New teachers faced with balancing learning a new school culture, managing curriculum planning and assessment expectations, forming new relationships with colleagues and supervisors struggle with establishing and maintaining positive relationships with students. In the absence of job embedded coaching on relational strategies from a trusted coach, new teachers I evaluated wrote three times as many referrals as their veteran teacher counterparts. They often wrote multiple referrals for the same student, greatly damaging their relationship with the student. This action research investigates how to coach new teachers on warm demander pedagogy to develop and maintain relationships based on care, high expectations and insistence. The coaching intervention opened with veteran teacher observations to identify what warm demander pedagogy looks like and involved a total of six coaching cycles with pre observation goal setting conferences, observations and post observation debriefs. Data included transcripts of pre and post observation conferences, reflective dialog with teachers, observation notes using the New Teacher Center’s formative assessment tools and researcher reflective journal. Both teachers demonstrated shifts in practice toward greater community building and inclusivity and more inclusive classroom management, which resulted in decrease in referrals and requests for three- way conferences and growth in student voice and leadership through a more facilitative or diffuse teacher stance. This study shows that a focused coaching intervention with a collaborative coaching stance using formative assessment tools and veteran teacher observations to support goal setting toward warm demander pedagogy, as well as frequent observations, debriefing conferences and reflective dialog supports teachers build and maintain a positive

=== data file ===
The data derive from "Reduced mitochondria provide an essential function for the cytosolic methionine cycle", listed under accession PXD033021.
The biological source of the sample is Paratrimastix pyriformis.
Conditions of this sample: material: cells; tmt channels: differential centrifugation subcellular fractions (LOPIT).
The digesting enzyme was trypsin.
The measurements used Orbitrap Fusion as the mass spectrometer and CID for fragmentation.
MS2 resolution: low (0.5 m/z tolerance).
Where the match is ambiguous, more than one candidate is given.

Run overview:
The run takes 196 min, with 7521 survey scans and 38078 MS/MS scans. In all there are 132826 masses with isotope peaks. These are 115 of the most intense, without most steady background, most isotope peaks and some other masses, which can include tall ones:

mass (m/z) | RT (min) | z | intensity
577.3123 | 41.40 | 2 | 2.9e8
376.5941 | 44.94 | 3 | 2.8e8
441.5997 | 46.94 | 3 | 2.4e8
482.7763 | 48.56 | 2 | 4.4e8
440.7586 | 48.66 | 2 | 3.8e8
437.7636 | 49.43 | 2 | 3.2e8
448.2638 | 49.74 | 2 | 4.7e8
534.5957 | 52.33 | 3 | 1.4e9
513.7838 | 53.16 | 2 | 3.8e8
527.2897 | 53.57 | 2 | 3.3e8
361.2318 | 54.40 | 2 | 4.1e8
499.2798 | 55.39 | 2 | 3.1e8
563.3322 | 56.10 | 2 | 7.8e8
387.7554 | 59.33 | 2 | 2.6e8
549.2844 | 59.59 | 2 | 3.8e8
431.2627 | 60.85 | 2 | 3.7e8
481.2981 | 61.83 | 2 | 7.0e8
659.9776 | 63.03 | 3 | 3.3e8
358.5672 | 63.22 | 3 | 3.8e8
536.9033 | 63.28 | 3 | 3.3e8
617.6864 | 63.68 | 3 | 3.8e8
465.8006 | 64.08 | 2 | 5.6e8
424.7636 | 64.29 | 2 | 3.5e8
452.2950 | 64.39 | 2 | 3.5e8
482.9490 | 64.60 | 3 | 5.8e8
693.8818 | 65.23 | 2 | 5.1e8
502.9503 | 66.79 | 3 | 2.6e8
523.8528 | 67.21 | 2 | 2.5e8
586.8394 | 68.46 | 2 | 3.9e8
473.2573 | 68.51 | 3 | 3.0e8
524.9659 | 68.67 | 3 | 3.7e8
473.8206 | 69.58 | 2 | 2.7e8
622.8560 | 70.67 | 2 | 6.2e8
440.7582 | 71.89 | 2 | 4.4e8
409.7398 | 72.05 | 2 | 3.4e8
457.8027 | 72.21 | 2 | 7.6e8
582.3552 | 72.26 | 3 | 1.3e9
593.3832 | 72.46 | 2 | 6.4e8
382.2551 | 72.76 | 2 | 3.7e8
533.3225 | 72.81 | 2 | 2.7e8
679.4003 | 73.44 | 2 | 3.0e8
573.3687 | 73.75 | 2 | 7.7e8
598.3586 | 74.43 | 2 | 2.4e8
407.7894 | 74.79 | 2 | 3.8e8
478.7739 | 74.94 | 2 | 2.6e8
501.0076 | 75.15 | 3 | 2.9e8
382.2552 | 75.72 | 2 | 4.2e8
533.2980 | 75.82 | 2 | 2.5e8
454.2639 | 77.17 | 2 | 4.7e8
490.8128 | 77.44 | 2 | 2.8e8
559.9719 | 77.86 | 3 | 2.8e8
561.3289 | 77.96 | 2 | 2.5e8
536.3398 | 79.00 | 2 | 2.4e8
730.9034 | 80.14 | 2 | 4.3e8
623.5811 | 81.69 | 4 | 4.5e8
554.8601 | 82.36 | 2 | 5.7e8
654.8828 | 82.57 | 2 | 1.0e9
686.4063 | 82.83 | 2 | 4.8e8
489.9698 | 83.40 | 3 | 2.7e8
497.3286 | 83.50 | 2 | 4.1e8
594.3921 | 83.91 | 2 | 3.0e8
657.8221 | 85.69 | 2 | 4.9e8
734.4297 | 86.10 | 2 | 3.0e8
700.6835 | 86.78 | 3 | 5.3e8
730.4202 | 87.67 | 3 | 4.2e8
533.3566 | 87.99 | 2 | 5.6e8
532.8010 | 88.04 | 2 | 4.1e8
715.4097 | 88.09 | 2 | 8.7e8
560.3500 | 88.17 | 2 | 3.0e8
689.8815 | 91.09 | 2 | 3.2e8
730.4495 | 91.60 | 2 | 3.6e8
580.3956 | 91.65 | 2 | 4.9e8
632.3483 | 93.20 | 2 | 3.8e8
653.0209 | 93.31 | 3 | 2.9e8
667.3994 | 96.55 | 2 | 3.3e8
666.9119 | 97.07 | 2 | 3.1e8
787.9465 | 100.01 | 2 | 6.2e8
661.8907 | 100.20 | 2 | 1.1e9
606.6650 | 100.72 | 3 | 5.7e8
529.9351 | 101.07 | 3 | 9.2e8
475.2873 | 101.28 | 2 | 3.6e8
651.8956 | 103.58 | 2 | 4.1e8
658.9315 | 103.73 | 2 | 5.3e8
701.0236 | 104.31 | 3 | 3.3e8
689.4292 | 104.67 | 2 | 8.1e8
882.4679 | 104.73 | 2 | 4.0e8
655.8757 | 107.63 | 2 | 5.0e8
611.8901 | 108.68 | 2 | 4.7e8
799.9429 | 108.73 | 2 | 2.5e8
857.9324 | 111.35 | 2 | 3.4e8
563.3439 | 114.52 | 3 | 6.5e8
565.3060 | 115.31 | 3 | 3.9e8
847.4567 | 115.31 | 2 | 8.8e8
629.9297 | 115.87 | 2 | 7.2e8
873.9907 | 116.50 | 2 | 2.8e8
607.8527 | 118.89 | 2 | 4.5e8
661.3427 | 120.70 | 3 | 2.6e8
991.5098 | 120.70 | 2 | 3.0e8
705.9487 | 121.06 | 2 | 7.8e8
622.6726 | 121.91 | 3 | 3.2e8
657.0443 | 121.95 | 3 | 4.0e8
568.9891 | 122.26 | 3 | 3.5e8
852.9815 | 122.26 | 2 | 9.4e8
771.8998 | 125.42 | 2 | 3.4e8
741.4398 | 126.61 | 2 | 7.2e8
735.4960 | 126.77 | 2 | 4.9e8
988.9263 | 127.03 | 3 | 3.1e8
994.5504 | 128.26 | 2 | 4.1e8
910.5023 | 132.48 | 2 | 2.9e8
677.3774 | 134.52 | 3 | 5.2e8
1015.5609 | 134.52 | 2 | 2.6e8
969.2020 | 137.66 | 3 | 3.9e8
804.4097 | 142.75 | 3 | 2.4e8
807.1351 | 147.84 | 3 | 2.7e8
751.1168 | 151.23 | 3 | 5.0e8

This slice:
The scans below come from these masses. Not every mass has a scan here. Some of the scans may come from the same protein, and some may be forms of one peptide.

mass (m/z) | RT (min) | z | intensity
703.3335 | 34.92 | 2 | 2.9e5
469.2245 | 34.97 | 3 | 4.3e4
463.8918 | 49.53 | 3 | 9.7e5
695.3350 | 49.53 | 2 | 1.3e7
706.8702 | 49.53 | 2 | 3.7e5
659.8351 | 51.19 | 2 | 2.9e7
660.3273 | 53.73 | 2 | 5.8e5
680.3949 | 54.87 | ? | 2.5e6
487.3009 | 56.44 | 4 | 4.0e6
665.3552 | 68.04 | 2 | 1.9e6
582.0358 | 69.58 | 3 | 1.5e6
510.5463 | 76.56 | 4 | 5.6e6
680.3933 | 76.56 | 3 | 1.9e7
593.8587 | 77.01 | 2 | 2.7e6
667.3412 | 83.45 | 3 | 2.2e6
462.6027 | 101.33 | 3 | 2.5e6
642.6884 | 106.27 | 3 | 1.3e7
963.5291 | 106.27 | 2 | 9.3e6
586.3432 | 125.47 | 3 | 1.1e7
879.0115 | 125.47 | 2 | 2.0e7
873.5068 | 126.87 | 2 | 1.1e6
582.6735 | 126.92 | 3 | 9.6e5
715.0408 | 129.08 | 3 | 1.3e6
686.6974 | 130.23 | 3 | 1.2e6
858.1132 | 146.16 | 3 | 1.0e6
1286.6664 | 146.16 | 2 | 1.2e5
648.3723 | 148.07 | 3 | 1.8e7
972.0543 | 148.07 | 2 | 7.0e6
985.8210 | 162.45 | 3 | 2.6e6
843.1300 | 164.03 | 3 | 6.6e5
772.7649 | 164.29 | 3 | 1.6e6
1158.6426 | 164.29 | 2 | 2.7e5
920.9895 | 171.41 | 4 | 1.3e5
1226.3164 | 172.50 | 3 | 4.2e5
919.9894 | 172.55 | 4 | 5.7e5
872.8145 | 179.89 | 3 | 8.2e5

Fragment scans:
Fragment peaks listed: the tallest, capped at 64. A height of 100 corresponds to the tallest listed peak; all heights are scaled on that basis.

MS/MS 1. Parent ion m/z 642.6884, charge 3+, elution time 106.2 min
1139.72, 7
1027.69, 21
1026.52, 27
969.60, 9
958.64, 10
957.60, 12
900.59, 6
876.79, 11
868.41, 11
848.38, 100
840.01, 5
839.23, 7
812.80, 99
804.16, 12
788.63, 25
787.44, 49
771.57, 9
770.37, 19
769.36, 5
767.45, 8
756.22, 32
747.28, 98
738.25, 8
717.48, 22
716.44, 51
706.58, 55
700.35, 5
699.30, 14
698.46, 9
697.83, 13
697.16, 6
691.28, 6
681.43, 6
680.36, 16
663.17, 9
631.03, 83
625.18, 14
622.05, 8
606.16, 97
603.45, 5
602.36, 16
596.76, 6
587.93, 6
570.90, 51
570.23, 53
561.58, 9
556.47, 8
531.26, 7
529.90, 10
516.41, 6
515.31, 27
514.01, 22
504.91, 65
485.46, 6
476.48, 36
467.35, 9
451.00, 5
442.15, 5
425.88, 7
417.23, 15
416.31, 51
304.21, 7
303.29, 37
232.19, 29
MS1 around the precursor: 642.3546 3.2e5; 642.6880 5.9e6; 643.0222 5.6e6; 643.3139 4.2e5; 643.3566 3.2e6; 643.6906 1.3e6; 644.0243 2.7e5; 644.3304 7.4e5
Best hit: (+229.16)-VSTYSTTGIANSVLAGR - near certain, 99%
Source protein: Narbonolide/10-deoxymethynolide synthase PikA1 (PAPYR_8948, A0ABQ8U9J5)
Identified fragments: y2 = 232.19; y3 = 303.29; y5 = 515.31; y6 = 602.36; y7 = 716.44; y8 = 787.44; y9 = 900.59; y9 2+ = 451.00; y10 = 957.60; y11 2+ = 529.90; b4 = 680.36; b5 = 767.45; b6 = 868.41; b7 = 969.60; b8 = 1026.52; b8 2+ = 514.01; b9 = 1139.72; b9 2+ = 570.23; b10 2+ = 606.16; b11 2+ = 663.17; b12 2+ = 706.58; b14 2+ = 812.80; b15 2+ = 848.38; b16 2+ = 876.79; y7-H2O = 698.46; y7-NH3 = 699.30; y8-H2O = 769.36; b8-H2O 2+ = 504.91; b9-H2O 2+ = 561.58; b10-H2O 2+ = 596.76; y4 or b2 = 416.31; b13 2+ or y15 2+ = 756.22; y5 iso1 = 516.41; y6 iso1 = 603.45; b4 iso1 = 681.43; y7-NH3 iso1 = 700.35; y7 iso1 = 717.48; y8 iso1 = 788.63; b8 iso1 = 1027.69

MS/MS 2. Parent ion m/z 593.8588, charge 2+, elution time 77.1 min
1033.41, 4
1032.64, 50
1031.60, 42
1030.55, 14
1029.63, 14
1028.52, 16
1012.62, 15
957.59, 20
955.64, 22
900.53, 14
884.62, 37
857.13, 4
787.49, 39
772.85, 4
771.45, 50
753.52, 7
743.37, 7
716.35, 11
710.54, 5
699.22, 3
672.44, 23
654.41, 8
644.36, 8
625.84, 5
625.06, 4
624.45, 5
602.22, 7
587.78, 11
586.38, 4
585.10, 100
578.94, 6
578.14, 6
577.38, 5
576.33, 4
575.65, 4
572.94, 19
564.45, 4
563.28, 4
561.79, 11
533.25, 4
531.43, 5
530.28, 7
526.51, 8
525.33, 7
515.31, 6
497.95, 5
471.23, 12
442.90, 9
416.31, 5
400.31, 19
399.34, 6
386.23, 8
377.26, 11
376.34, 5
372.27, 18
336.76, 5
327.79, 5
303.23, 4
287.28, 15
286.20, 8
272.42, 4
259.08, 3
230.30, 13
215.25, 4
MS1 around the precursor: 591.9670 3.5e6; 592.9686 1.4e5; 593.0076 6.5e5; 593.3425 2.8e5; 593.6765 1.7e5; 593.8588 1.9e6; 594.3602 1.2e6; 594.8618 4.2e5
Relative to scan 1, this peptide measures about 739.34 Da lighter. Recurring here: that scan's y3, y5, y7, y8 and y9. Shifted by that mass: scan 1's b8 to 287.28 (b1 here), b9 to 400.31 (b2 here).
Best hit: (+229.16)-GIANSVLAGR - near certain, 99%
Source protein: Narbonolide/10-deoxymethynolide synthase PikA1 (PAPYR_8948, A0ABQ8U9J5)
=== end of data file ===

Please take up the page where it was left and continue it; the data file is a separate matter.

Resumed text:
classroom culture based on strong and supportive relationships with students.